The last three decades of cosmological observations and discoveries have led to the establishment of a concordance cosmological model. We have found that the Universe expansion is accelerating, which points to the presence of a positive value of the cosmological constant in Einstein’s equations. We also discovered that most of the matter in the Universe is not made of the particles we know on Earth, but of some sort of ‘dark matter’, yet to be identified. In this scenario, the galaxies and the large-scale structures they inhabit today (see figure) are thought to be the result of the gravitational growth of some initial perturbations of quantum mechanical origin.
Figure 1. The large-scale distribution of about 60.000 galaxies, in a “slice of the Universe” mapped by the VIPERS survey. VIPERS was built by an international team coordinated by our group using the ESO Very Large Telescope to measure galaxy distances. In this figure, each dot corresponds to a galaxy, with size proportional to its B-band luminosity and colour reflecting the intrinsic U-B colour of the object
Our group at UniMI originates from the Advanced Grant of the European Research Council (ERC) awarded in 2012 to support the Darklight project (P.I. L. Guzzo). The goal is to combine front-ranked observations (in particular from galaxy redshift surveys, see Figure 1), simulations and theoretical tools to answer fundamental questions such as:
> What is the origin of the accelerated expansion of the Universe? Is it a simple cosmological constant or a more complicated form of Dark Energy?
> What is the particle nature of dark matter? How strong can it interact with the visible sector?
> How can we test the nature of the initial condition of our Universe? Was there an inflationary phase which seeded the structure we see today?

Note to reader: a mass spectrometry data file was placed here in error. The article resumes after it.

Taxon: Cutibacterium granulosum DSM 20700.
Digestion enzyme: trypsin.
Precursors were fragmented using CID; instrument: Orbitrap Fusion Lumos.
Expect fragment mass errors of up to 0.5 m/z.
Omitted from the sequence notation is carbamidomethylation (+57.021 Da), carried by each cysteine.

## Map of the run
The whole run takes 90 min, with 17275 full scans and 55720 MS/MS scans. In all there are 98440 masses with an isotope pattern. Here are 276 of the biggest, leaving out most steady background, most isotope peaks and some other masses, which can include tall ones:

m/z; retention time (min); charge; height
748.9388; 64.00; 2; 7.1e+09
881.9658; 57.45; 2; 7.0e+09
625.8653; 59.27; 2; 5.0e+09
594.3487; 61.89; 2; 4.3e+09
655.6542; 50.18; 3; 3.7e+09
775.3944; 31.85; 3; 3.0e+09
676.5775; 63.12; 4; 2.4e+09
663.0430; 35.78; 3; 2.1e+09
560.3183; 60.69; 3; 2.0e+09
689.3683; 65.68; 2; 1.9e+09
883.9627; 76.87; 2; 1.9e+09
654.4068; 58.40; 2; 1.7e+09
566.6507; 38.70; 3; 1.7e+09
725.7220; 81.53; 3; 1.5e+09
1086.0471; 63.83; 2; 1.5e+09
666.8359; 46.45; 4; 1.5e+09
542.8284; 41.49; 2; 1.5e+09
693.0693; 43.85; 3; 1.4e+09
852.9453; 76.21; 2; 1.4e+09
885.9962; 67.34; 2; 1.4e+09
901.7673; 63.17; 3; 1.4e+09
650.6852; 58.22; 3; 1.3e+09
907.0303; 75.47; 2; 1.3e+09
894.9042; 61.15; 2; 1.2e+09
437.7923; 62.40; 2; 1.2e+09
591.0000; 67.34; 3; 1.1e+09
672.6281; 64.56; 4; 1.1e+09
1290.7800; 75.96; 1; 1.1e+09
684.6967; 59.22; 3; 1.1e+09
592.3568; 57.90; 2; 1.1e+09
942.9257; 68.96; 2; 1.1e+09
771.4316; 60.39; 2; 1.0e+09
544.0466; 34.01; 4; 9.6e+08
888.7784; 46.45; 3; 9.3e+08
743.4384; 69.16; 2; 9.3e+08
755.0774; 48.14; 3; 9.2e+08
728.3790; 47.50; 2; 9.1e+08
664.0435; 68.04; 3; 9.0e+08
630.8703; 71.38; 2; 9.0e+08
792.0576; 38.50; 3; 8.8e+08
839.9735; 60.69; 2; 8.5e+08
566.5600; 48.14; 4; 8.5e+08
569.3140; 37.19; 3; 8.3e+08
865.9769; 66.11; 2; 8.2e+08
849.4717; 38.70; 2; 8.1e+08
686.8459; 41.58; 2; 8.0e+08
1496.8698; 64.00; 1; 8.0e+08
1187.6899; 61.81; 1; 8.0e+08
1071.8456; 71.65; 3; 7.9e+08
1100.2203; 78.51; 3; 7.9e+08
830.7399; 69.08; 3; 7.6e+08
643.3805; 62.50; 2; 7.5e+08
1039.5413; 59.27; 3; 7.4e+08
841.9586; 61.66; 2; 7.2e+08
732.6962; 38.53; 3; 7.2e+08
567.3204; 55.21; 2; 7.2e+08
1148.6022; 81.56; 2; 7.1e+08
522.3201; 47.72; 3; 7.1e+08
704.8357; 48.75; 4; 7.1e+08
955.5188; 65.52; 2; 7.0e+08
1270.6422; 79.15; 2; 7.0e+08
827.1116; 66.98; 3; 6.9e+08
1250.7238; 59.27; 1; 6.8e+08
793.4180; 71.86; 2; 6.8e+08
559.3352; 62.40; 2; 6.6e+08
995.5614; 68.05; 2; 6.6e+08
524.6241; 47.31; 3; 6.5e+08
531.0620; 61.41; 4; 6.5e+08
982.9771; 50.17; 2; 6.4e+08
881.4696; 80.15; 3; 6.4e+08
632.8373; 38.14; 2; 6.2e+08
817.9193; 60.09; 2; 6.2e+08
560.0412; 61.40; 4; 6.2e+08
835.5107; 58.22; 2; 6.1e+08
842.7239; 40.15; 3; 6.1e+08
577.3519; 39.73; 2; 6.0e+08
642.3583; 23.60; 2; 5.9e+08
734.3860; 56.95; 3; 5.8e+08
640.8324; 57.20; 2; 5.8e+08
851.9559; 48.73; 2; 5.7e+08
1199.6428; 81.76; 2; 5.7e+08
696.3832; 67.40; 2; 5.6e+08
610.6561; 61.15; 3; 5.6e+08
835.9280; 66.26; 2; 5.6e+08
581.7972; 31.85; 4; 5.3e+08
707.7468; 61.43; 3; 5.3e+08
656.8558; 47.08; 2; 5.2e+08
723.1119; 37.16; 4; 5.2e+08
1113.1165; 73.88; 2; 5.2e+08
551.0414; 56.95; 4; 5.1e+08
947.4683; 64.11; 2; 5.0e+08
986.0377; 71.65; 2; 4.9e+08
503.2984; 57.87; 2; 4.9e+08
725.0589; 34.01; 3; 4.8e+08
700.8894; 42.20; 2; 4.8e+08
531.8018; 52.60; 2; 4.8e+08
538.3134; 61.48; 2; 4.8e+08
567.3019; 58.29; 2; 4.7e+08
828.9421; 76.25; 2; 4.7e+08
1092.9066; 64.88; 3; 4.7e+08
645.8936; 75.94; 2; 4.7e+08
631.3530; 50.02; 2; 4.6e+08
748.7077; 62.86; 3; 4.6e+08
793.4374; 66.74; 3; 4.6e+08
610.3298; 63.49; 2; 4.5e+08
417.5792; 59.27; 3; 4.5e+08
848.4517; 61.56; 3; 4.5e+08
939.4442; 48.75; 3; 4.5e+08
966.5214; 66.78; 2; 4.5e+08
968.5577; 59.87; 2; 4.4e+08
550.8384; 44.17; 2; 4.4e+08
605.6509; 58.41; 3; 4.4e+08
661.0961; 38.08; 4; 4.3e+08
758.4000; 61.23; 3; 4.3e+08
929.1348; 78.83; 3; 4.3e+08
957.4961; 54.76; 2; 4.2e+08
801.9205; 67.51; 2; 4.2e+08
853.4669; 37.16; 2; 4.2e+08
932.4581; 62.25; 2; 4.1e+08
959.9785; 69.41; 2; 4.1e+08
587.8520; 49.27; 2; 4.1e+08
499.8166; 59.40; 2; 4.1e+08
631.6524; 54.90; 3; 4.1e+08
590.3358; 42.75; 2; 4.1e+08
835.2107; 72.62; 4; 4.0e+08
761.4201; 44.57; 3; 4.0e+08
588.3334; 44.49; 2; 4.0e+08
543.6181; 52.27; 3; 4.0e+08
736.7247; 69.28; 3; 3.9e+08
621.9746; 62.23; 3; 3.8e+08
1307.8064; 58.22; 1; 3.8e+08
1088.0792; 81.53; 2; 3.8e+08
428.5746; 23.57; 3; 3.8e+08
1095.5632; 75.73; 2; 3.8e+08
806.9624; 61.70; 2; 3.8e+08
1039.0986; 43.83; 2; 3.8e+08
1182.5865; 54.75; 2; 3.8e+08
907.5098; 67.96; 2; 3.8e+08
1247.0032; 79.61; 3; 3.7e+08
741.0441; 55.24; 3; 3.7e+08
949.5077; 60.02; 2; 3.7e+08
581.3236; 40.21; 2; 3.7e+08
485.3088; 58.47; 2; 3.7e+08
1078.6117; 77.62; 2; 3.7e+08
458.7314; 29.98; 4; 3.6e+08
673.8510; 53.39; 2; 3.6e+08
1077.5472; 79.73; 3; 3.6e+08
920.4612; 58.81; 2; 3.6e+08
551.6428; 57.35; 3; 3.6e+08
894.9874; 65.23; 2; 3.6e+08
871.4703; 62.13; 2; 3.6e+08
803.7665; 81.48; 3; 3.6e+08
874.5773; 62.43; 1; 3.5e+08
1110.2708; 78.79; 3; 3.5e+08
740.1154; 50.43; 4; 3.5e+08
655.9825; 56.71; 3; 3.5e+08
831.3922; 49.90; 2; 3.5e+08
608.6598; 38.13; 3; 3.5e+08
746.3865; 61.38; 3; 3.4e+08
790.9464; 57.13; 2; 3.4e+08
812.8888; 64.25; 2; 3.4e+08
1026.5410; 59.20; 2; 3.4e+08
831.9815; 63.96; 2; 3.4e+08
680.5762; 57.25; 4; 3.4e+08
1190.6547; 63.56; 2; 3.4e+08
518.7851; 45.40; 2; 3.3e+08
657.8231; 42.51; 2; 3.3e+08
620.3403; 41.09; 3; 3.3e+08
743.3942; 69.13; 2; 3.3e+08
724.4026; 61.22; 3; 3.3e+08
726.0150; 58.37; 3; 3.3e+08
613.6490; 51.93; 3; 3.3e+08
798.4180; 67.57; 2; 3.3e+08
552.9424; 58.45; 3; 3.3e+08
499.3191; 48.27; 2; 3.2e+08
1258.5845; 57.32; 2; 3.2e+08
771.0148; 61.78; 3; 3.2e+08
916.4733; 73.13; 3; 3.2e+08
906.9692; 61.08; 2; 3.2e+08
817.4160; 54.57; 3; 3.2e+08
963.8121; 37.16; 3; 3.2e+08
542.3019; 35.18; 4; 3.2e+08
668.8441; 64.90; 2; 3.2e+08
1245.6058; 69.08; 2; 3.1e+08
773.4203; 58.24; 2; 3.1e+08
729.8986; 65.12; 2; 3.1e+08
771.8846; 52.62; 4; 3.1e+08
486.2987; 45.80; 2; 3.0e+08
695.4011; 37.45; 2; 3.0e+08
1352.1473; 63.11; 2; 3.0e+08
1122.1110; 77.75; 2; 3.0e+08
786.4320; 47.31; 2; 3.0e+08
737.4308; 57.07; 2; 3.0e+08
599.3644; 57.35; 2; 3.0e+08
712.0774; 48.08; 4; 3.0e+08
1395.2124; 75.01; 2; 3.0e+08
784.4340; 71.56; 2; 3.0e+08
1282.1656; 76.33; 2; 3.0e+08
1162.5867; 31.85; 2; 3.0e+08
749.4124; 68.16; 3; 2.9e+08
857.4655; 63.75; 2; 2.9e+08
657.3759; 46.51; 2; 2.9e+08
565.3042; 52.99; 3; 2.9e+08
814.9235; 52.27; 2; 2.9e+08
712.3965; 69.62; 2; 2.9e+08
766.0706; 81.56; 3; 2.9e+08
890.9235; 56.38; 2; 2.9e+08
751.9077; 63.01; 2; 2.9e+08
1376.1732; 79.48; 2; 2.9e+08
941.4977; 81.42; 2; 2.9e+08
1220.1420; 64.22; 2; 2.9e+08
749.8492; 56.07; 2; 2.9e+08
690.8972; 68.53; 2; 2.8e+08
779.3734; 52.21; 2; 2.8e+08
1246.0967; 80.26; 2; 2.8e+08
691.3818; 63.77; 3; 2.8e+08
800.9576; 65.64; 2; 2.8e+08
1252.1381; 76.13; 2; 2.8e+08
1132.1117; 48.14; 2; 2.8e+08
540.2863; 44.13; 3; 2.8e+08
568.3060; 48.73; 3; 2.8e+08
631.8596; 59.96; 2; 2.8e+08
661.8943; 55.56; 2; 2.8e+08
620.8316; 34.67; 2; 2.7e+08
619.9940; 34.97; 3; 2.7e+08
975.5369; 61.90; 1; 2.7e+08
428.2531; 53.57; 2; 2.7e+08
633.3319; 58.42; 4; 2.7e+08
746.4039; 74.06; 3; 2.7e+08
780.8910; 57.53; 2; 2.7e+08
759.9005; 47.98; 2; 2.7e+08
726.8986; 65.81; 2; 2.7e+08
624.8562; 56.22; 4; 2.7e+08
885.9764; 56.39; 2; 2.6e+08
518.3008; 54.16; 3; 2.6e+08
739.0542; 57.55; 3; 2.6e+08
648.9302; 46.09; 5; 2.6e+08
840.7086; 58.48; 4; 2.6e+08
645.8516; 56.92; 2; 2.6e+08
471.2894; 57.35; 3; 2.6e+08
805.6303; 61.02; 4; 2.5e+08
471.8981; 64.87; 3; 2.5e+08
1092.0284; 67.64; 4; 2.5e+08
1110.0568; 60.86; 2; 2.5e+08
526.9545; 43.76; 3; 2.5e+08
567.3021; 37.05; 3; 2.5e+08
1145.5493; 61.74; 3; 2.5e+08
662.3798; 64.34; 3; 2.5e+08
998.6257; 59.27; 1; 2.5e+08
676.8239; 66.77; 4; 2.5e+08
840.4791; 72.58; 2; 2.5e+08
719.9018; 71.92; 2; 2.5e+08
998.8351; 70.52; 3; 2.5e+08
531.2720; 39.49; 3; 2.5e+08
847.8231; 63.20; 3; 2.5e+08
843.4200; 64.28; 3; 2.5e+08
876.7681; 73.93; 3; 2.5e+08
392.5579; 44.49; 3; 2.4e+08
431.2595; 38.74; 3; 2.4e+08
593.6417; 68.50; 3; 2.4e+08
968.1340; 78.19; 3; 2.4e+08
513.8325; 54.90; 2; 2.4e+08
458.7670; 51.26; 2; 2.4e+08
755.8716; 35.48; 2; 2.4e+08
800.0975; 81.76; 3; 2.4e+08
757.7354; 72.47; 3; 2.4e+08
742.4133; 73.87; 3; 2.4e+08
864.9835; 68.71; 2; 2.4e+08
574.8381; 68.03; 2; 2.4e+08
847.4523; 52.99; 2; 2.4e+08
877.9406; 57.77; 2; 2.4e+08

> Can we use the observation of the largest scales in nature to measure the mass of fundamental particles such as neutrinos?
The answers to these questions are enshrined in the large-scale structure of the Universe, which we measure statistically by reconstructing the 3D distribution of galaxies. We are involved in the two major endeavours to do this, DESI and Euclid. Specifically, our group is a founding member of the Euclid project, with primary responsibility in the overall scientific coordination, as well as in specific working groups and work packages.
> Carmelita Carbone (INAF-IASF)
> Benjamin Granett (INAF-OA Brera)
> Marco Bonici (INAF-IASF, associated)
Master students (as of February 2023):
> Sofia Chiarenza
> Riccardo Gervasoni
Former members (at UniMI):
> Federico Tosone (postdoc, 2020-2022)
> Faizan Gohar Mohammad (postdoc, XXXX-XXXX)
> Adam Hawken (postdoc, XXXX-XXXX)
> Carmelita Carbone (postdoc & tenure-track researcher, XXXX-XXXX)
> Benjamin Granett (postdoc & tenure-track researcher, XXXX-XXXX)
> Matteo Zennaro (PhD student, XXXX-XXXX)
> Andrea Pezzotta (PhD student, XXXX-XXXX)